“Dentition, of course, is available to identify cattle/beef under 30 months of age destined for the U.S.," he explains. "Japan, however, requires that imported beef be verified as being under 21 months of age, which requires other methods of verification, such as the Canadian Cattle Identification Agency’s (CCIA) voluntary and free-of-charge birth-date registration system and database.”

While Japan and the USA accept the CCIA’s birth-date registration system for age verification for export, Cam Daniels, the vice president of the Canadian Beef Export Federation (CBEF), says that, currently, there are not enough age-verified cattle to fill Japanese orders for beef under 21 months of age.

“We need more birth-date-based, age-verified beef to be available for export," Daniels says. "So I invite all beef producers to get their beef cattle and calf birth dates registered with the CCIA database. Indications are that age-verified calves are receiving a premium in some markets”.

One of the reasons why producers should register the age of their calves is that more young beef will then become available for export.

Producers will benefit from this, especially if they retain ownership through to slaughter, comments SAF’s Klemmer.

“The registration makes sense, especially to people who hang on to their calves because they will get direct benefit from it. But for producers in general, it also makes sense because you just don’t know what will happen next year in terms of your calf crop. You may decide to hang on to some of them, or you may decide to take an ownership position in a feedlot. In that case, you need to have those numbers in the database.”

Producers should know that feedlots with ties to beef packers trying to fill the Japanese export market will be looking for age-verified calves, and may have to bid more aggressively for these calves, he says.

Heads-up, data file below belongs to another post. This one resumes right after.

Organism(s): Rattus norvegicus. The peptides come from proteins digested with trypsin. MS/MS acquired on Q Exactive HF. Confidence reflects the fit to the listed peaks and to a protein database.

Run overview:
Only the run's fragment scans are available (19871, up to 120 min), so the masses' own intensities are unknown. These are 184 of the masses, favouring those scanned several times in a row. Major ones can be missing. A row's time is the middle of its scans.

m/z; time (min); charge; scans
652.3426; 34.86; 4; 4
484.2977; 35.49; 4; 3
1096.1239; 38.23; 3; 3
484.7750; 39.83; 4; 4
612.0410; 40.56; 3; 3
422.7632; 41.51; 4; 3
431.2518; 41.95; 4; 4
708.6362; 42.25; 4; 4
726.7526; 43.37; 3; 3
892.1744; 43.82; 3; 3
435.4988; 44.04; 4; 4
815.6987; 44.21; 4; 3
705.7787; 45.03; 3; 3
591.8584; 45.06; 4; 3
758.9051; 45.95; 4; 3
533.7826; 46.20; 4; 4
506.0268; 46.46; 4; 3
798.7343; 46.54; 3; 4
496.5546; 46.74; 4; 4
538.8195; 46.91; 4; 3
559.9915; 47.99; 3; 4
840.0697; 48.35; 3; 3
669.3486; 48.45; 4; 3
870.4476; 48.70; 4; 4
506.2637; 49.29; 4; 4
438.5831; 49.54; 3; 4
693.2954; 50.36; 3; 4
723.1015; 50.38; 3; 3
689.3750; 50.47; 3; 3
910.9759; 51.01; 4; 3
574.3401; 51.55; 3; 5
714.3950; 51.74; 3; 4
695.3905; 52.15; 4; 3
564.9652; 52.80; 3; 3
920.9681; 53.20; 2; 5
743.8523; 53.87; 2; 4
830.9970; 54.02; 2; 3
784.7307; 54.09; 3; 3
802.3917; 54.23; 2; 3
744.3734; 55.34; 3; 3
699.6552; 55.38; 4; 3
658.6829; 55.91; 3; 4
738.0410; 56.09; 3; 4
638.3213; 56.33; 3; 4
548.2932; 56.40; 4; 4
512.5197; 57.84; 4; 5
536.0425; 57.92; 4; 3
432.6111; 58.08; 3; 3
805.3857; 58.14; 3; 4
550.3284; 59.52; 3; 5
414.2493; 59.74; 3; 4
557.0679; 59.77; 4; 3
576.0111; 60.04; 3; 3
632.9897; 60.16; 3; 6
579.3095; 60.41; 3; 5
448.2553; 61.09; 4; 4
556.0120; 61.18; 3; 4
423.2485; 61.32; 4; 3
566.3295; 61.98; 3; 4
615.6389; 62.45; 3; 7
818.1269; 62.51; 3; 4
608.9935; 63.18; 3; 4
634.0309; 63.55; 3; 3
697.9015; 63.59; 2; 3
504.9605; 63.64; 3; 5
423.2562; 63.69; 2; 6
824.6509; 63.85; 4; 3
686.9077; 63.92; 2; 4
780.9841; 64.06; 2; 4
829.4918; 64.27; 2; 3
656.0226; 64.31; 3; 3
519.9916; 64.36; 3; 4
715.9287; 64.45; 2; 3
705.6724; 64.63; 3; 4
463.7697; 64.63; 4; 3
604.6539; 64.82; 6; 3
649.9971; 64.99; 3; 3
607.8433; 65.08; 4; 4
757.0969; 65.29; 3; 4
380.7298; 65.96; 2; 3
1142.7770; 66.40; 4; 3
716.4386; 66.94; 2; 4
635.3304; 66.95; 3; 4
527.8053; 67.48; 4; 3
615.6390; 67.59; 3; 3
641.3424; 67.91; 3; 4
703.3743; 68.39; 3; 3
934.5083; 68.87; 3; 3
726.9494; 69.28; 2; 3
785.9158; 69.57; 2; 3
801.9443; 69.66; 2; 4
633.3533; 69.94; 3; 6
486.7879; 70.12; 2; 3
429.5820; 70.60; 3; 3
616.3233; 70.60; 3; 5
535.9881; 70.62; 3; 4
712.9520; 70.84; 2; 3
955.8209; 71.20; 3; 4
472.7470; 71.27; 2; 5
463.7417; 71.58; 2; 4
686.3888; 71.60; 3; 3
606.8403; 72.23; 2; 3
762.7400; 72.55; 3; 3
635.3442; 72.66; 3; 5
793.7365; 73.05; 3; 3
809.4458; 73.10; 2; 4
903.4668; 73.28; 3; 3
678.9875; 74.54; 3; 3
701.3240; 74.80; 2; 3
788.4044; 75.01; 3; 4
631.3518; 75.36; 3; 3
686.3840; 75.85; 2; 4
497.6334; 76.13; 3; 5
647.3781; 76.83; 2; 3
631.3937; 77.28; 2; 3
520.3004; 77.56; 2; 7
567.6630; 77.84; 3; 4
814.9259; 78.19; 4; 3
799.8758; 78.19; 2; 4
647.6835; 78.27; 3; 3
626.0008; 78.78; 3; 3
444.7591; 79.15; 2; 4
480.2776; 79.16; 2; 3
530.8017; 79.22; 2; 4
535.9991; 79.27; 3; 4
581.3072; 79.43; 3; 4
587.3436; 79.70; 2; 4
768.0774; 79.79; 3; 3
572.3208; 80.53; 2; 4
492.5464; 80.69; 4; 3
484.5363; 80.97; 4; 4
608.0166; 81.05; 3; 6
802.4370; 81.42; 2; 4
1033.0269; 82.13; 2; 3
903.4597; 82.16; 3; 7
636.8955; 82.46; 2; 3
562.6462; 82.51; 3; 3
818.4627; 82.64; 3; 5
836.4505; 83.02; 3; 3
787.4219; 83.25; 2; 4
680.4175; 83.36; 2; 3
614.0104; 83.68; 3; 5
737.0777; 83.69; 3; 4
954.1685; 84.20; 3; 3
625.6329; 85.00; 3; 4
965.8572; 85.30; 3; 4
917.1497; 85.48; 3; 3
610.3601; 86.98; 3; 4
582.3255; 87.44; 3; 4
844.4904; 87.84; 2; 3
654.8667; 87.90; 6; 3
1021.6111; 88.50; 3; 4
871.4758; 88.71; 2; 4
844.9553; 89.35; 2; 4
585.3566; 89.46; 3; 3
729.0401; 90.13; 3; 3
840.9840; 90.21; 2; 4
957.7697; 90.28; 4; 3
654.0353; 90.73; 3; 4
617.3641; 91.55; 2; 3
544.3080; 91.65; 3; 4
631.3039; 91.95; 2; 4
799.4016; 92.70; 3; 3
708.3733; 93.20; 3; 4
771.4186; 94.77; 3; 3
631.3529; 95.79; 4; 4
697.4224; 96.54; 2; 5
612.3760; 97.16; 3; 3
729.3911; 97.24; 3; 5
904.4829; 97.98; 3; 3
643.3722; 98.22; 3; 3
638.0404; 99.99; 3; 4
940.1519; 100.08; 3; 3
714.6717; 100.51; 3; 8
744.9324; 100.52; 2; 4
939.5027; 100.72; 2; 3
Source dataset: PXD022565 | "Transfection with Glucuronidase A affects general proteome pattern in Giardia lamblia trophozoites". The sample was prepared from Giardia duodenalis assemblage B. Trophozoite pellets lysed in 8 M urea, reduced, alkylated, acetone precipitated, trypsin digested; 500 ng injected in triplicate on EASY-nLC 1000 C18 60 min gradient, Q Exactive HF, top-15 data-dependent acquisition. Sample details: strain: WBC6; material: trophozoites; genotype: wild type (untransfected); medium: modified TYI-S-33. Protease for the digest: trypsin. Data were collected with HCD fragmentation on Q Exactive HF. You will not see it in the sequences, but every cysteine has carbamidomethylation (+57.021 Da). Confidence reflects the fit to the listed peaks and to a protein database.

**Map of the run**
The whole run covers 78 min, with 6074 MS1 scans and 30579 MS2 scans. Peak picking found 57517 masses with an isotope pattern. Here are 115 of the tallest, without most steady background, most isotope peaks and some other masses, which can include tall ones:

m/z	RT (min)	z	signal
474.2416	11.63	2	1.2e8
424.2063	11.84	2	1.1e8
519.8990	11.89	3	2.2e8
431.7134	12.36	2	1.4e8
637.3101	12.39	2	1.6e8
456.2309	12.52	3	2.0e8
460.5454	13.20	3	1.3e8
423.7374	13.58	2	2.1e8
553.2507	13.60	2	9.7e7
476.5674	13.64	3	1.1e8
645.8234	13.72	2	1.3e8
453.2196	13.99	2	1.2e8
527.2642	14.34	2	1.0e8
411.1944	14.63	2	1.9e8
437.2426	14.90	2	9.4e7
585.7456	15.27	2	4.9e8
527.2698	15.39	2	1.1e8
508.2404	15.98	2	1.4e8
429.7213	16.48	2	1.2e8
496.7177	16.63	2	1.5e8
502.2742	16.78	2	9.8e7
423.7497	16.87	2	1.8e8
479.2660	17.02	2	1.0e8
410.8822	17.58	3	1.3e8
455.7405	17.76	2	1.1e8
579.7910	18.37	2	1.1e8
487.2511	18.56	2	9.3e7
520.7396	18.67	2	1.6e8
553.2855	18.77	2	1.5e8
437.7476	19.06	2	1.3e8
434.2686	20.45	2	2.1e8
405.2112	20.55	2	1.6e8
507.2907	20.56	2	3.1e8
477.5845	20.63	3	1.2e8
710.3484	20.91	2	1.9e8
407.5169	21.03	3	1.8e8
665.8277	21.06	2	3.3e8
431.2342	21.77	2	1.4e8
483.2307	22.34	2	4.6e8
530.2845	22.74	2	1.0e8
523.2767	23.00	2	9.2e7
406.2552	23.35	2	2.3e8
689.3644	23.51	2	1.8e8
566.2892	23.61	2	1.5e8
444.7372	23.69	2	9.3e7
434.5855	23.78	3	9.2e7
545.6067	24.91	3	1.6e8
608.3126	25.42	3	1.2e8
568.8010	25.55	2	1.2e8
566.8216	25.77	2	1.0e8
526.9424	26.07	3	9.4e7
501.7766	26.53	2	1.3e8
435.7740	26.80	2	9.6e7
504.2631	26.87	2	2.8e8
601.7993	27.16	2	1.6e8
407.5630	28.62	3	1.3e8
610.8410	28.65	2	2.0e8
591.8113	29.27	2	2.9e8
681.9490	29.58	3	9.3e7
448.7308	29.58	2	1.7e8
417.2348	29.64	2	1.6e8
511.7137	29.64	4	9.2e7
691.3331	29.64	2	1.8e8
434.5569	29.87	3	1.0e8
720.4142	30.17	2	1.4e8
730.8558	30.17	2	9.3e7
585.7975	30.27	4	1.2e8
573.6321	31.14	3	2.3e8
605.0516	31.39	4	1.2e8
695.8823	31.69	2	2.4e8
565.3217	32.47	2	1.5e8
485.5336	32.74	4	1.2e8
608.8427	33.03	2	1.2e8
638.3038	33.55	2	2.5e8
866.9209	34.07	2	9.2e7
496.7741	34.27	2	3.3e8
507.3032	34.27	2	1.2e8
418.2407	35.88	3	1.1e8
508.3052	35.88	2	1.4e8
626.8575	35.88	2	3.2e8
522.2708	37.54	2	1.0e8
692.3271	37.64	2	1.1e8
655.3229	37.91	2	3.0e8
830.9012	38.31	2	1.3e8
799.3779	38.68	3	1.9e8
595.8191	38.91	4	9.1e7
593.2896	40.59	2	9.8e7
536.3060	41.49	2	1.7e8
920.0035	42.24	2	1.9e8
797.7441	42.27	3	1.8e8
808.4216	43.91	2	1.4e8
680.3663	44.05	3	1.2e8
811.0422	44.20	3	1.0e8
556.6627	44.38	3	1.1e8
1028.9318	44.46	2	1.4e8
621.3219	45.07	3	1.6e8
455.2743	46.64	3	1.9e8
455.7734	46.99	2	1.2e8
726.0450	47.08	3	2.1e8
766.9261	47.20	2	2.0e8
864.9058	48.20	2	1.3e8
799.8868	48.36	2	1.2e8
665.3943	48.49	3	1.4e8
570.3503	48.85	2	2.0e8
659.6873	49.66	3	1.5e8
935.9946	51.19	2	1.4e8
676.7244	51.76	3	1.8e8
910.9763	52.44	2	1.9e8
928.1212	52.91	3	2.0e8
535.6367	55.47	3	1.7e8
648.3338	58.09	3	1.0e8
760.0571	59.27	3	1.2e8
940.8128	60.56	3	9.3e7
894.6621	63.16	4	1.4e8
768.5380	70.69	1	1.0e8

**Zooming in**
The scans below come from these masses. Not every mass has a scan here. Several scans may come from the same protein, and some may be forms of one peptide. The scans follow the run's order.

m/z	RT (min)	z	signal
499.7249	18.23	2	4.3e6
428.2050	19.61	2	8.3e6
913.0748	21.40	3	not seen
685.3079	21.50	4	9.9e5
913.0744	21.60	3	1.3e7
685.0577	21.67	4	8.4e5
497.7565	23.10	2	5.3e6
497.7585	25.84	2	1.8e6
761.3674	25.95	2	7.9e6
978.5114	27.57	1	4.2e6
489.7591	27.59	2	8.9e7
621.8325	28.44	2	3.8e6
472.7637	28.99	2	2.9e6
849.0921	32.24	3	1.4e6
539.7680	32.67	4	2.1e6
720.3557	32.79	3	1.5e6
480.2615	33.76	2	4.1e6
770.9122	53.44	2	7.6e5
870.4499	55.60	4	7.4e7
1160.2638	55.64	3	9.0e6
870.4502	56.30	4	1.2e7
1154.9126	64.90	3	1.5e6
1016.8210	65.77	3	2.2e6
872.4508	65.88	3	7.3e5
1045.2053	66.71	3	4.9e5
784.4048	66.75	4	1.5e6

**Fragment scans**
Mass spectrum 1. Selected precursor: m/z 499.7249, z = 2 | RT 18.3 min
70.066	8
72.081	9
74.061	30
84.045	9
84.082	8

“However two things have to happen to make this work: first, you need to get your calves' birth dates verified through the CCIA Age Verification Database, and second, you have to be prepared to market your calves as Age-Verified.”

The CCIA database has been enhanced to include birth date and other management data at the request of the beef industry. The process of age verification is simply a matter of linking up the birth date information to the animal’s tag number, according to Megan Gauley, Communications Co-ordinator with the CCIA.

“Beef producers can enter the birth dates of calves for up to 10 years back," she explains. "Individual birth dates, while nice to have, are not required as long as you have records to verify the dates of your calving period.”

This means that, with the ability to cross-reference with cattle ID numbers, there is no reason why today’s slaughter cattle couldn’t be age-verified by birth date, but beef producers must first get the information entered onto the database.

Gauley invites all beef producers or their proxies to enter their birth date information on-line to the database.

“The starting place," she says, "is the CCIA website at"

According to Bob Klemmer, some cattle markets have expressed interest in developing special sales for age-verified cattle, which would be of benefit to both cattle producer and buyer. However, there are still not enough cattle with verified birth dates to do so.